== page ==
NOTE: Wildflowers are precious components of biodiversity. For this reason, avoid picking them or harming them in any way, especially those species under threat. Take a picture instead!
Ionian Sea: Lilium candidum
This flower, a protected species, is the most famous of the five different Lilium genera found in Greece. It is considered a symbol of the Virgin Mary, which is why its common name is “Madonna Lily.” Its pale white blossoms have long been associated with virtue. The flower has been known since ancient times; depictions of the flower are present on both the “Prince of the Lilies” Minoan fresco at the Palace of Knossos on Crete and the “Spring Fresco” at Akrotiri on the island of Santorini. The plant, which reaches 60-80cm in height, yields an essential oil derived from its flowers that has a strong scent and is used in aromatherapy. Its blooming period is from mid-May to the end of June; you can usually find them in rocky areas with sparse vegetation. They abound among rocky outcrops in the Lefkada mountains, as well as in the ravines in Lasithi, Crete.
Northern Pindos: Lilium albanicum
This species, too, belongs to the Lilium genus, and it’s also a protected species. A mountain lily, it is an impressive bulbous plant with large yellow flowers and a soft aroma reminiscent of honey. It reaches a height of 80cm and blooms between June-July in high meadows and woodland fringes in northern Greece (Epirus, Macedonia) and in the Pindus region, at an elevation between 1450 to 2200 meters – it’s found on the summits of Mts Gramos and Smolikas in the Pindus National Park. The names “krinon” (lily) and “krinonia” (bed of lilies) are often mentioned by the ancient philosopher and father of botany Theophrastus; like many bulbous plants, the Lilium albanicum is considered to have medicinal properties.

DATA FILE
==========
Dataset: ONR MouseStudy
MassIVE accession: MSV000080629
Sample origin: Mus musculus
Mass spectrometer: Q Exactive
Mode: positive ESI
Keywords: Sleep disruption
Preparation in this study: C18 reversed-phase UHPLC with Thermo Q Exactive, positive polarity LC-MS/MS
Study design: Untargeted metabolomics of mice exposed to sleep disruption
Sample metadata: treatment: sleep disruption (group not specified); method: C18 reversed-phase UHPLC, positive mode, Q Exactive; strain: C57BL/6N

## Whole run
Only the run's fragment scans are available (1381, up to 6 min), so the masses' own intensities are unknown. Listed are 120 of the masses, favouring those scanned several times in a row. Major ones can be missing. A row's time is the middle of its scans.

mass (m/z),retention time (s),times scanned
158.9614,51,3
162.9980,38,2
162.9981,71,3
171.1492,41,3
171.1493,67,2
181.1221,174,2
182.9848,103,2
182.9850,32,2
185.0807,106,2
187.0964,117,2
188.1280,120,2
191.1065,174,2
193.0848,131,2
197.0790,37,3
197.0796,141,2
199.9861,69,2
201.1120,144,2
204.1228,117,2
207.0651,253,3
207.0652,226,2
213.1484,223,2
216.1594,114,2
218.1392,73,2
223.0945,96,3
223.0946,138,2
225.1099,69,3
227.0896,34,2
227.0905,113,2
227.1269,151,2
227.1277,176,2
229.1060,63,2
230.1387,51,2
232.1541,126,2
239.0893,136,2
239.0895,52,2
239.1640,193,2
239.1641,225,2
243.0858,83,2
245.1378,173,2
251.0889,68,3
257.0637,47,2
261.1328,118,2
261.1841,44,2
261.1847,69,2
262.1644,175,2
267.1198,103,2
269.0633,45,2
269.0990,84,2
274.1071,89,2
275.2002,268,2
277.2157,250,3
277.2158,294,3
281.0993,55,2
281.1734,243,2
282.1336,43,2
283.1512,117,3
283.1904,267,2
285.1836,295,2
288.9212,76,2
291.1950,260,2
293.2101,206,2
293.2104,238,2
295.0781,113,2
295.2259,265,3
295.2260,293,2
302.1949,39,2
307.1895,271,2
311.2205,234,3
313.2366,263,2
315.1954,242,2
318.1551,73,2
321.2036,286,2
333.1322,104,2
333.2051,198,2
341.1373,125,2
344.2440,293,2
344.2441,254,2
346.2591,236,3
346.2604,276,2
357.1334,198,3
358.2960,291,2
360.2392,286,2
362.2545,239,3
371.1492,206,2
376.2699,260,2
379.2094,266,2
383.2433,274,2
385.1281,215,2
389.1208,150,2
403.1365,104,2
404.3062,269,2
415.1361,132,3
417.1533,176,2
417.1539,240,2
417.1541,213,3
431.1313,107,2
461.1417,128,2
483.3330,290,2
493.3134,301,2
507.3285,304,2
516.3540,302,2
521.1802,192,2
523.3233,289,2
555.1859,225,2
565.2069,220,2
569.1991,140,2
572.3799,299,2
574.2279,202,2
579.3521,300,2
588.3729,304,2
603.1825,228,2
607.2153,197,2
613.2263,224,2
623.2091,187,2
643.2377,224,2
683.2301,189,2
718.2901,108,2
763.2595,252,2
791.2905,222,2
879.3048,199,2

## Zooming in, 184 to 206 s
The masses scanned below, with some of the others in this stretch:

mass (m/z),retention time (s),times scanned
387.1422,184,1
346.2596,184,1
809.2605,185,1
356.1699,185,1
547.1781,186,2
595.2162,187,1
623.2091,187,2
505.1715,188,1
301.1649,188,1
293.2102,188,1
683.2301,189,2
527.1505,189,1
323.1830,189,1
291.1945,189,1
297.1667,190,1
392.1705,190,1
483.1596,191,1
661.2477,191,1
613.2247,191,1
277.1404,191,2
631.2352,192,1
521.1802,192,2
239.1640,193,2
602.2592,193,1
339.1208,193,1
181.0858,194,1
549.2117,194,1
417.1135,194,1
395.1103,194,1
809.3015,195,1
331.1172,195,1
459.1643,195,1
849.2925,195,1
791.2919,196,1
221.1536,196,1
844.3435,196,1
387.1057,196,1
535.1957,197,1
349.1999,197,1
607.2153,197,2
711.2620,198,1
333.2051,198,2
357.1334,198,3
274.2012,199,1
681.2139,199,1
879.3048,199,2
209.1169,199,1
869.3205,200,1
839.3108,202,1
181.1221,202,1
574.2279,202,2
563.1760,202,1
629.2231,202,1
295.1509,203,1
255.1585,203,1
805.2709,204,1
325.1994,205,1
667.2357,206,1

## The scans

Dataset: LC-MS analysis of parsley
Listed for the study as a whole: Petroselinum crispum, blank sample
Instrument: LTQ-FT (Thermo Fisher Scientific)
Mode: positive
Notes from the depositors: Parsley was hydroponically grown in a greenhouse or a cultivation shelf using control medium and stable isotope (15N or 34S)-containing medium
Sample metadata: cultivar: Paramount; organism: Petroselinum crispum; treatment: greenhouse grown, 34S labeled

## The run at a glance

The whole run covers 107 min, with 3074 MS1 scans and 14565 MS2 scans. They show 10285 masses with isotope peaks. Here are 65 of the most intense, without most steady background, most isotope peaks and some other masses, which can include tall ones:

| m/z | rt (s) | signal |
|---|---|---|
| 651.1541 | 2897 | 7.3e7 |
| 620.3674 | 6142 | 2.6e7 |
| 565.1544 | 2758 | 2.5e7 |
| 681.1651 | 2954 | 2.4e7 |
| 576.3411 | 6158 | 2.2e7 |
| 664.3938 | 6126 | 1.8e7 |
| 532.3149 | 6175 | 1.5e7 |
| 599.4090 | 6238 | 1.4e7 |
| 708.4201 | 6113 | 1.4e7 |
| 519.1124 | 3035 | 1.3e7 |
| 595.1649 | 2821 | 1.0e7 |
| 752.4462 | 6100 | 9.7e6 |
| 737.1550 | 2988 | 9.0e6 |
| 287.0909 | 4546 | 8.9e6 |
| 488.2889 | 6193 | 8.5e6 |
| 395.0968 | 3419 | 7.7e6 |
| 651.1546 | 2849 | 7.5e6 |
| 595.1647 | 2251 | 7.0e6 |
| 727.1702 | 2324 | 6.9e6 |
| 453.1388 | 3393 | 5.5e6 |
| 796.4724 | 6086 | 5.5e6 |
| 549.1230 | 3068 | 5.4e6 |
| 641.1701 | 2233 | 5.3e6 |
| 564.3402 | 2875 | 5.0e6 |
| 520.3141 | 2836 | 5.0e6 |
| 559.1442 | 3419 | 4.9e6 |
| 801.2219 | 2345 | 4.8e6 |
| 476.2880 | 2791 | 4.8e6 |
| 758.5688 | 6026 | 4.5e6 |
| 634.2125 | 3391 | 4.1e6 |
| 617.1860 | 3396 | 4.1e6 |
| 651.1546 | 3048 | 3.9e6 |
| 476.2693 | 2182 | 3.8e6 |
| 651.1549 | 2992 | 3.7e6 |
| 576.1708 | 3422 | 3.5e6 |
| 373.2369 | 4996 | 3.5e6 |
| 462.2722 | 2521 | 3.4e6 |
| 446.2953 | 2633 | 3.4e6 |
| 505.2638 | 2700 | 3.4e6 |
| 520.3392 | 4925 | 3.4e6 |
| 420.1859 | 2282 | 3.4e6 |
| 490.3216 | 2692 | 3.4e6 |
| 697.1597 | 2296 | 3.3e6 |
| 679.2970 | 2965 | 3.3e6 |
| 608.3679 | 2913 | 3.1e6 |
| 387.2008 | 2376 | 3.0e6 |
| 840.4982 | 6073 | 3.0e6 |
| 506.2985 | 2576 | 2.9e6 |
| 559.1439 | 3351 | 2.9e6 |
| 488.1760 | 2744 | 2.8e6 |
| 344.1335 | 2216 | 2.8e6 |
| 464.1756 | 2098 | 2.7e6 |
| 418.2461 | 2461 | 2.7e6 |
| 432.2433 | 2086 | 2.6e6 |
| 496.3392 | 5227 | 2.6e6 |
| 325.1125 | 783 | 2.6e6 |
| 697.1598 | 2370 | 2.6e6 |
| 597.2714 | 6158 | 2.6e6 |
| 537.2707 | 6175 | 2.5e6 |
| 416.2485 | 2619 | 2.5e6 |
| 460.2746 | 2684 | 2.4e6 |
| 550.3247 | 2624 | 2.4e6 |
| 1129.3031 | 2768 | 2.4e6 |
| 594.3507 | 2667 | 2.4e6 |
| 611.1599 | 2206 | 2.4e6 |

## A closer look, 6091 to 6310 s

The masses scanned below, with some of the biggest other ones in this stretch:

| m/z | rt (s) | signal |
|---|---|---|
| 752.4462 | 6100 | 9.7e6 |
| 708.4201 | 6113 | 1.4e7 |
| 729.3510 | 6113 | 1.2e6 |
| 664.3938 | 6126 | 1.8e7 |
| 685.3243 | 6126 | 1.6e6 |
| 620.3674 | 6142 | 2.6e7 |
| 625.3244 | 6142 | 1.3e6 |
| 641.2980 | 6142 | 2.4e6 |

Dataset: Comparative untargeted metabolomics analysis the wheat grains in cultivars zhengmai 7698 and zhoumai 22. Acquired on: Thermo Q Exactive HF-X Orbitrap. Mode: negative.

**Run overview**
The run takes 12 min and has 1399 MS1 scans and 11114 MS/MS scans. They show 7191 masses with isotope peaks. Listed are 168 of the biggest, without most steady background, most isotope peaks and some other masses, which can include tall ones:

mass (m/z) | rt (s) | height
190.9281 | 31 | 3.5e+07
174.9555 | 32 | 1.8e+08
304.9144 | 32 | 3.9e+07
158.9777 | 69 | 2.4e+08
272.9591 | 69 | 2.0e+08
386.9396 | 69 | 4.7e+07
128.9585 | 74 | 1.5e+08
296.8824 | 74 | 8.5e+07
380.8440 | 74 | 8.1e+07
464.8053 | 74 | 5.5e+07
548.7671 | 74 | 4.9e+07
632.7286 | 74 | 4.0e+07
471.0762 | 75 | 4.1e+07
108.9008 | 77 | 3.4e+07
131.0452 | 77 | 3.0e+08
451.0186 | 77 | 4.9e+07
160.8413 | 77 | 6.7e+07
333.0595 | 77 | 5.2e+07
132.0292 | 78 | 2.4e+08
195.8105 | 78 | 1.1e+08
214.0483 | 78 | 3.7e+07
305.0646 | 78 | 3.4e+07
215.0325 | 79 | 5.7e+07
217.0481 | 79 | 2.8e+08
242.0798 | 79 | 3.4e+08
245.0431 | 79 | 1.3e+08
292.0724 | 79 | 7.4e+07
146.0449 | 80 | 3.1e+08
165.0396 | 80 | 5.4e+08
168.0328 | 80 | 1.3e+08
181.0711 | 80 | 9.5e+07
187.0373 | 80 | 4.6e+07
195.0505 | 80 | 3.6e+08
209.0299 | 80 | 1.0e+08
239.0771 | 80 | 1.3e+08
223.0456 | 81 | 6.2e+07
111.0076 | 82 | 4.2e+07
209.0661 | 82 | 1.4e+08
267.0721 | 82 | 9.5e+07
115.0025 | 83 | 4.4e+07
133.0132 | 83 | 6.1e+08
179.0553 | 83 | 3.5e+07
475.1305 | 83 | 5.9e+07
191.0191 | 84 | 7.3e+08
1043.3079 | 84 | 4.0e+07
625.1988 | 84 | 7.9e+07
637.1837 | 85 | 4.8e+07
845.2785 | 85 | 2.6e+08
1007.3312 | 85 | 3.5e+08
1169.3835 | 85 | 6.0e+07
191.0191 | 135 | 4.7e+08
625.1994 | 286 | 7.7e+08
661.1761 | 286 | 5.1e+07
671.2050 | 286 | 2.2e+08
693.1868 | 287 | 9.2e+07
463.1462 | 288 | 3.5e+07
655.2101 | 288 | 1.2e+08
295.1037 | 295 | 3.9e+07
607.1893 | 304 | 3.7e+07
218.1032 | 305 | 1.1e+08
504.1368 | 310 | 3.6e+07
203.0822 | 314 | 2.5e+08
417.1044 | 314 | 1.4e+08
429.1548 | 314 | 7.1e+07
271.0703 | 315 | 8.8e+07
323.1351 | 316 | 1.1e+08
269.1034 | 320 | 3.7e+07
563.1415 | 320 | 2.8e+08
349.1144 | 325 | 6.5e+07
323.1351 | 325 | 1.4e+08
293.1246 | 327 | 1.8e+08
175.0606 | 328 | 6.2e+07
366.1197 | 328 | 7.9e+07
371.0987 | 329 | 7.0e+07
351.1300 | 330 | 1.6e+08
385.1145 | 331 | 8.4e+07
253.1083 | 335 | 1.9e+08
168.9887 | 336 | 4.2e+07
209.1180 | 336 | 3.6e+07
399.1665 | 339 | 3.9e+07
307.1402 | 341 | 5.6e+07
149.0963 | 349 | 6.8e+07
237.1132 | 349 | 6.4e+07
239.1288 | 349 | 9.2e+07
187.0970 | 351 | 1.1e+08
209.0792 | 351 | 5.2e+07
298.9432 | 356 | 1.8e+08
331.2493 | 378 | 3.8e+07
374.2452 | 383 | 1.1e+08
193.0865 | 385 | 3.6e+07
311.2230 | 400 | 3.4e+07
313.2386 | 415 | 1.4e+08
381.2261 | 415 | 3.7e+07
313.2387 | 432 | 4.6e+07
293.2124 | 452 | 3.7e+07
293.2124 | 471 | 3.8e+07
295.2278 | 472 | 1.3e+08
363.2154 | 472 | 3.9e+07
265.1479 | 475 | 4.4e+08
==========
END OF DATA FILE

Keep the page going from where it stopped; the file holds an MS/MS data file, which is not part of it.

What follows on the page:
Eastern Aegean islands: Dianthus crinitus
This is an eastern Mediterranean species which, in Greece, can only be found on Rhodes, and more specifically on the island’s sandy or graveled coastlines or in open pine forests and in dry riverbeds. It is a very beautiful plant, and its unique appearance has earned it the name of “long-haired pink.” Its white or soft pink flowers bloom between April and mid-June.
Eastern Macedonia, Thrace: Haberlea rhodopensis
In Greece, this protected species native to the Balkan area can be found on the mountains of Papikion, Paggaio, Falakro and Menoikon in the Rhodope mountain range near the border with Bulgaria, and at lower elevations in places such as the Nestos Straits, and in shady and damp areas inside rock cracks (mainly limestone) or narrow gorges. Its flowers blossom from April to mid-June. This plant is also cultivated for its beauty, and because it can survive in very low temperatures; it’s commonly used in landscape architecture to add color to rock gardens. It’s also used in the cosmetics industry.
Evia: Campanula incurva
This endemic plant of Greece is one of the many species belonging to the Campanula genus. Although it is most commonly found in central and northern Evia, the Sporades, Pelion, and the eastern coasts of Thessaly, it has also been spotted on the island of Ikaria. The flowers of this protected species bloom from the end of April to the beginning of June in semi-shady ravines and open forests, as well as on rocks or old stone-built walls. The blossoms can reach 5cm in size and their color ranges from very light blue to soft purple.
Cyclades: Pancratium maritimum